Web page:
Meanwhile, during the experiment in space, a control group of cells will be put in a centrifuge in a modified gravity environment on Earth.
"We've worked together for years to bring basic and clinical science together," said Dr. Kevin Maher, director of the cardiac intensive care unit at Children's Healthcare of Atlanta Heart Center and professor of pediatrics at Emory University. Maher is working with Xu on the experiment.
There's a high demand on the cells themselves -- they need to be pure and high quality. Residual stem cells that don't turn into heart cells can cause tumors, according to previous research by Xu. More mature cells stand a better chance of becoming pure heart cells. During her ground-based experiment simulating a lack of gravity, Xu found that the cells were more mature and even expressed survival genes that could ensure cell survival. Overall, these factors would allow the cells to connect with the heart tissue better and cause less issues, Xu said.
The implications of their research could help develop a more efficient and cost-effective way to develop the heart cells on Earth for patients in need. Given that heart disease is the leading cause of death in the US, according to the CDC, the cells have great potential to treat children and adults. And the cells could also be used to test new therapies and speed up the development of safe drugs, Xu said.

'Tissue on a chip'

The National Center for Advancing Translational Sciences is continuing its Tissue Chips in Space initiative by funding an experiment that includes a cellphone-sized chip loaded with beating heart tissue.
It starts with a similar base as the Emory experiment: pluripotent stem cells grown into cardiomyocytes. Instead of cell cultures, these are bioengineered mini tissue chips that mimic human heart function.
This allows the cells to signal and act as they would in the body, hosted on a scaffold-like bio-structure holding the tissues together. This encourages the cells inside to grow, and ultimately, this kind of structure could be used to test drugs.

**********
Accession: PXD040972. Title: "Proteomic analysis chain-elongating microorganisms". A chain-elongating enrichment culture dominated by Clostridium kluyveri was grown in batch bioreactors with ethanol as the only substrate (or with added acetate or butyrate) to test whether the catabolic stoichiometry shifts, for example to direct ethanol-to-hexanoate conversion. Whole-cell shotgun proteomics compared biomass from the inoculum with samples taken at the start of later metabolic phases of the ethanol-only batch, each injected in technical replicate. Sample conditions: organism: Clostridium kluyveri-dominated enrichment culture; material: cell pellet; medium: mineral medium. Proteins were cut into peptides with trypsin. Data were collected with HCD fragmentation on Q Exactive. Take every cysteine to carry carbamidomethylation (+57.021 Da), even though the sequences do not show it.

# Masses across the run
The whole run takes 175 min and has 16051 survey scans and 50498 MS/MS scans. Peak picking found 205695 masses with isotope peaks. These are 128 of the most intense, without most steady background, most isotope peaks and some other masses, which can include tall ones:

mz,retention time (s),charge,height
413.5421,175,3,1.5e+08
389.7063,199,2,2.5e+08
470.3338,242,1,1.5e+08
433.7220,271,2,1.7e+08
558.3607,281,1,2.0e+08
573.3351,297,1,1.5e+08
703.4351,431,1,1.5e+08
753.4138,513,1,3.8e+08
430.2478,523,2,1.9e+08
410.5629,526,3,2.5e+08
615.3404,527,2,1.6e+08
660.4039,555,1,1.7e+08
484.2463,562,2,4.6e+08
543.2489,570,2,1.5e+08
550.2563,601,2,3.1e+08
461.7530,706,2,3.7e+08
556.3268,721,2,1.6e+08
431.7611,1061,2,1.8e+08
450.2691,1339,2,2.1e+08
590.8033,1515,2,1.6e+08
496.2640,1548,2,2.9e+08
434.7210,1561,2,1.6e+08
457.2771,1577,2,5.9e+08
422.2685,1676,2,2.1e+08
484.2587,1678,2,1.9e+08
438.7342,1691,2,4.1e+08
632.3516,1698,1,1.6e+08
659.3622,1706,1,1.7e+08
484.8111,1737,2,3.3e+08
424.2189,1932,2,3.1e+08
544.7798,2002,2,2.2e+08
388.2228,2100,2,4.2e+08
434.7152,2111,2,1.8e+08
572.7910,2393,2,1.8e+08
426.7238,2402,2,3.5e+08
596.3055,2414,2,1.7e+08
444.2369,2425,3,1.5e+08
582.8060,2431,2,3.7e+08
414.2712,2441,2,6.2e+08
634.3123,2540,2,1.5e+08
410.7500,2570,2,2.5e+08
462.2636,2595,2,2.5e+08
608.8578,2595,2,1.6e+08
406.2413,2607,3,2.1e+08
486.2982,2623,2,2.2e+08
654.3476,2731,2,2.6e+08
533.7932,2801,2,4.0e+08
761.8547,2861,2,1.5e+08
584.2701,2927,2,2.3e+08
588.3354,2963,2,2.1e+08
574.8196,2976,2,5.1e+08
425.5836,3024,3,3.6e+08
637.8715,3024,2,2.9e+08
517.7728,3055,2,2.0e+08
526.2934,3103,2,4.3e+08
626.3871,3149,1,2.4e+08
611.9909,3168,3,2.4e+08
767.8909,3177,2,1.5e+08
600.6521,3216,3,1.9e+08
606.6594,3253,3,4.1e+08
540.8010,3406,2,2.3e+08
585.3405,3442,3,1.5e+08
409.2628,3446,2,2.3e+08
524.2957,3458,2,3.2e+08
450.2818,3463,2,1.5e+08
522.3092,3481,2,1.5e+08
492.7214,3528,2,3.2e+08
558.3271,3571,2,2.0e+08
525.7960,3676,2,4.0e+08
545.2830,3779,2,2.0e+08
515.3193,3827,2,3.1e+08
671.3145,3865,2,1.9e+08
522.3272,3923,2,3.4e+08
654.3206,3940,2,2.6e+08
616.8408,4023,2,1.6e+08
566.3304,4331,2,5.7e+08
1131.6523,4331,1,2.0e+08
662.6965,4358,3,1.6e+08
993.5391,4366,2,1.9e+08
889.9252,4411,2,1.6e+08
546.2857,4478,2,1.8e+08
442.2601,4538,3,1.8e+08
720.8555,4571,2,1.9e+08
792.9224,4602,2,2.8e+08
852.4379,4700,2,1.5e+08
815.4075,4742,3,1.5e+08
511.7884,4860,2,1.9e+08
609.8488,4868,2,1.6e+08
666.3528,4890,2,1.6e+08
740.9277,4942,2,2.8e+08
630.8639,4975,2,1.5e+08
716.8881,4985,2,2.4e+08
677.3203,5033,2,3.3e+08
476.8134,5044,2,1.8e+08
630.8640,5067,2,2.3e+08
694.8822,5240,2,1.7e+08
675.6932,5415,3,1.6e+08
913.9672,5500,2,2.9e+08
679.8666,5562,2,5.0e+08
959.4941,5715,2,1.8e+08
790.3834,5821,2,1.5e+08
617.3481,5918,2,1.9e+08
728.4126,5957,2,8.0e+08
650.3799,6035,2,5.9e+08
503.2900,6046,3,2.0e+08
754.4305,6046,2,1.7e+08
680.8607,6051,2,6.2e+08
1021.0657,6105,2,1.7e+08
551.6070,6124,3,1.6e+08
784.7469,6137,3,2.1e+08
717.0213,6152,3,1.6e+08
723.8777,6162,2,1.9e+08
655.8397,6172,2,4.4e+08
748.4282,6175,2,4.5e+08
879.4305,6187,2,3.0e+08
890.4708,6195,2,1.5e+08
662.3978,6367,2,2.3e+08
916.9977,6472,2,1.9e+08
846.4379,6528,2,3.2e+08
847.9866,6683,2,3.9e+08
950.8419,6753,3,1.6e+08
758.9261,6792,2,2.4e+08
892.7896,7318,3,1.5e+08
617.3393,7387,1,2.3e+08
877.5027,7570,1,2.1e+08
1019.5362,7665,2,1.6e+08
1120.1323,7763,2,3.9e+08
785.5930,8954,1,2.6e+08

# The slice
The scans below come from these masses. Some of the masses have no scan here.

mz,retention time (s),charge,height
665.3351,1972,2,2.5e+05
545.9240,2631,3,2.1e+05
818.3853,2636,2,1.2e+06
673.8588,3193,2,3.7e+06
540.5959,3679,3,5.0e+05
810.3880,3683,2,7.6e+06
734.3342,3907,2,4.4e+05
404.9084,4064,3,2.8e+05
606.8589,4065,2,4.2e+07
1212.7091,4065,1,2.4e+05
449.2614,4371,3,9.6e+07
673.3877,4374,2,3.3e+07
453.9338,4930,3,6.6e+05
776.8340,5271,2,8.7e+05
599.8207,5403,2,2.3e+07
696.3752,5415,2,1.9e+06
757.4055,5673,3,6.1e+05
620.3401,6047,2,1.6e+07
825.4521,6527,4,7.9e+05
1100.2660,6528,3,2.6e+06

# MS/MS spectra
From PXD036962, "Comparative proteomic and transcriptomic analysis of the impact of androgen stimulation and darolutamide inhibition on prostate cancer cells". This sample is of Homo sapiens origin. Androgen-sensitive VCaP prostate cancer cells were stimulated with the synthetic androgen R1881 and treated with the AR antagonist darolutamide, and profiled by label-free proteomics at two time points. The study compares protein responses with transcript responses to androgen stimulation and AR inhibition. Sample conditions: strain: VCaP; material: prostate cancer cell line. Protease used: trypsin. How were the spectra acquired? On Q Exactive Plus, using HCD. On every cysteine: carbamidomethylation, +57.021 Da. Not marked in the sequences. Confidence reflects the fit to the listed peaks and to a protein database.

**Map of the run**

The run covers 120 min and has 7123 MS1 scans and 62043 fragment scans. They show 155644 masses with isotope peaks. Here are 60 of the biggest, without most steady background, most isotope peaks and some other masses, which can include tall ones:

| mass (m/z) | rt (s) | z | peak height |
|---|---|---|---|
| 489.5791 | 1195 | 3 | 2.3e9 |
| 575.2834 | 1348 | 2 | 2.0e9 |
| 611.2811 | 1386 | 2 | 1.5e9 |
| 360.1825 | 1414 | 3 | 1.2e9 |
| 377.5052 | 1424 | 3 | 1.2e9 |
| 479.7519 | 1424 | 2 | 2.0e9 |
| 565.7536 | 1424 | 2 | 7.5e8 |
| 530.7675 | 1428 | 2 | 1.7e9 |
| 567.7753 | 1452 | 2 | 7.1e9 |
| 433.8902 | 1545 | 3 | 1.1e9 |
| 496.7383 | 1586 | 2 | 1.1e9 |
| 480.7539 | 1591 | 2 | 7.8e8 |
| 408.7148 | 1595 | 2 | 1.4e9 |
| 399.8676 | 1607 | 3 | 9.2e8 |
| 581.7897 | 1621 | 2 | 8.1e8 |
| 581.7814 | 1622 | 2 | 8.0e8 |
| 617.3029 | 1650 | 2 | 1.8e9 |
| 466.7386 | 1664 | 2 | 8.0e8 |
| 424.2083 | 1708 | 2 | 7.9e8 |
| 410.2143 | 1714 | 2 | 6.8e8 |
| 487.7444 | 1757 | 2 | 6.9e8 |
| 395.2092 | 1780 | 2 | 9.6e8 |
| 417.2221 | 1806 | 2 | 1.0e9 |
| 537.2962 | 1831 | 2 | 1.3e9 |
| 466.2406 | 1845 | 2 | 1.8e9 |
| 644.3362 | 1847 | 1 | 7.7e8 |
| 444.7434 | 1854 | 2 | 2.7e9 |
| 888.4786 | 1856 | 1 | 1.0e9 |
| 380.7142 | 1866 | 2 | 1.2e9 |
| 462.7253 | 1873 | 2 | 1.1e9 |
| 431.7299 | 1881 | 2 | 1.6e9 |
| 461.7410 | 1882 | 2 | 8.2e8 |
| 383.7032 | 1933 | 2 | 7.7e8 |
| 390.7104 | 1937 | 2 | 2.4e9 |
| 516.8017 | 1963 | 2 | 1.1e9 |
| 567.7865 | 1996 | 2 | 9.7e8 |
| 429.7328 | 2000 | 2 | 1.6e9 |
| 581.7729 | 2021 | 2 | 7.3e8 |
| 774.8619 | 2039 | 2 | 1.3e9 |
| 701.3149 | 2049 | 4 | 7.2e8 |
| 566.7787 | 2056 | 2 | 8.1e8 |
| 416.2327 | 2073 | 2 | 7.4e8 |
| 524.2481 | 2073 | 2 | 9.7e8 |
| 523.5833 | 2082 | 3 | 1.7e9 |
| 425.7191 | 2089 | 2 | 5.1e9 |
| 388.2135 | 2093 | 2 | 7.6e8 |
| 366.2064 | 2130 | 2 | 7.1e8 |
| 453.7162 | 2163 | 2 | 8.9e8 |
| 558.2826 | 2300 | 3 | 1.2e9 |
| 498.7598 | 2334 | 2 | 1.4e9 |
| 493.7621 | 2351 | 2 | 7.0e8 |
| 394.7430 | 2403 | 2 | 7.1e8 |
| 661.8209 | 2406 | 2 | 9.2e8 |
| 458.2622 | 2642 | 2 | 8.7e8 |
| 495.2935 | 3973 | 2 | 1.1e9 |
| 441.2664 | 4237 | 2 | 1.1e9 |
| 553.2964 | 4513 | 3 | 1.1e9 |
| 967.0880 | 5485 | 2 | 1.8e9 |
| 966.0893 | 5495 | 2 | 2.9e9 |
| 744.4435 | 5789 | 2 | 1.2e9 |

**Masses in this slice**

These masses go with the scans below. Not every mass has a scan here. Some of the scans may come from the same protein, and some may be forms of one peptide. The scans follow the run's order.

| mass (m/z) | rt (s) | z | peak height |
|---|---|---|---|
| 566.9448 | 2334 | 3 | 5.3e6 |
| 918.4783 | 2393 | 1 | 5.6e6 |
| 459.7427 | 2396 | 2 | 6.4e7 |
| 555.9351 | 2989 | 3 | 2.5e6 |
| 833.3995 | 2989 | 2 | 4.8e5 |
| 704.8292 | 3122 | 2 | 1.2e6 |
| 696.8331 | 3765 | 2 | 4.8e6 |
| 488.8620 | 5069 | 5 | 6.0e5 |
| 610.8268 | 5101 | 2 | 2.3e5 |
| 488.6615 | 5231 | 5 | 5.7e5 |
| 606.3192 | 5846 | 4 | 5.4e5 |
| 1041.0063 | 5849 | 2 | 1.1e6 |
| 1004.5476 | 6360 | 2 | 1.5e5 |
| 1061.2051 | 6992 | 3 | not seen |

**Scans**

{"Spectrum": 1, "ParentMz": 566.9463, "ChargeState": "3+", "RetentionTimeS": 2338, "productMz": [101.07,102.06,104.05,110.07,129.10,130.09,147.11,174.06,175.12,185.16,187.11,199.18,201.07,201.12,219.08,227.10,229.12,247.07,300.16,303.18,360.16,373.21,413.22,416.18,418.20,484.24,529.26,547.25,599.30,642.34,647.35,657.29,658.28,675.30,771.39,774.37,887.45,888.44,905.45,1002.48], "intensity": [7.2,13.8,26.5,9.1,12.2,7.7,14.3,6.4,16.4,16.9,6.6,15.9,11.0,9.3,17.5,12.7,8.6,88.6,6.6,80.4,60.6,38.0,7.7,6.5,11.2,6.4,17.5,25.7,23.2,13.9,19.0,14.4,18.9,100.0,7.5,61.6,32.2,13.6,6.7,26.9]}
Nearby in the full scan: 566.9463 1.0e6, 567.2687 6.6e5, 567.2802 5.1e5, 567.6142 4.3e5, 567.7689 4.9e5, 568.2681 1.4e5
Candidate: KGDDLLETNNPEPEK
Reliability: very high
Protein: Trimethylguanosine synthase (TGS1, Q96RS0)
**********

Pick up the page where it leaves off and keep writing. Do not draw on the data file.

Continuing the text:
"We hope that this project will give us meaningful data that we can use to understand the heart's structure and how it functions, so that we can improve the health of both astronauts and those down here on Earth," said Kim.
The Johns Hopkins University researchers and their collaborating colleagues at other universities will get measurements of the tissues beating in real time. And after a month, the tissues will return to Earth. The team wants to analyze them and determine how they were affected by microgravity or if their gene expression changed. Heart tissues on Earth, identical to the ones sent to the station, will serve as a control at the University of Washington.
Some of the tissues sent to space will continue to be cultured on Earth for a week afterward in case any recovery efforts can be observed.
"The entire team is excited to see the results we get from this experiment. If successful, we will embark on the second phase of the study where tissues will be sent up to the ISS once again in two years, but this time, we will be able to test a variety of drugs to see which ones will best ameliorate the potentially harmful effects of microgravity on cardiac function," said Jonathan Tsui, a member of Kim's lab and a postdoctoral fellow at Johns Hopkins University's department of biomedical engineering.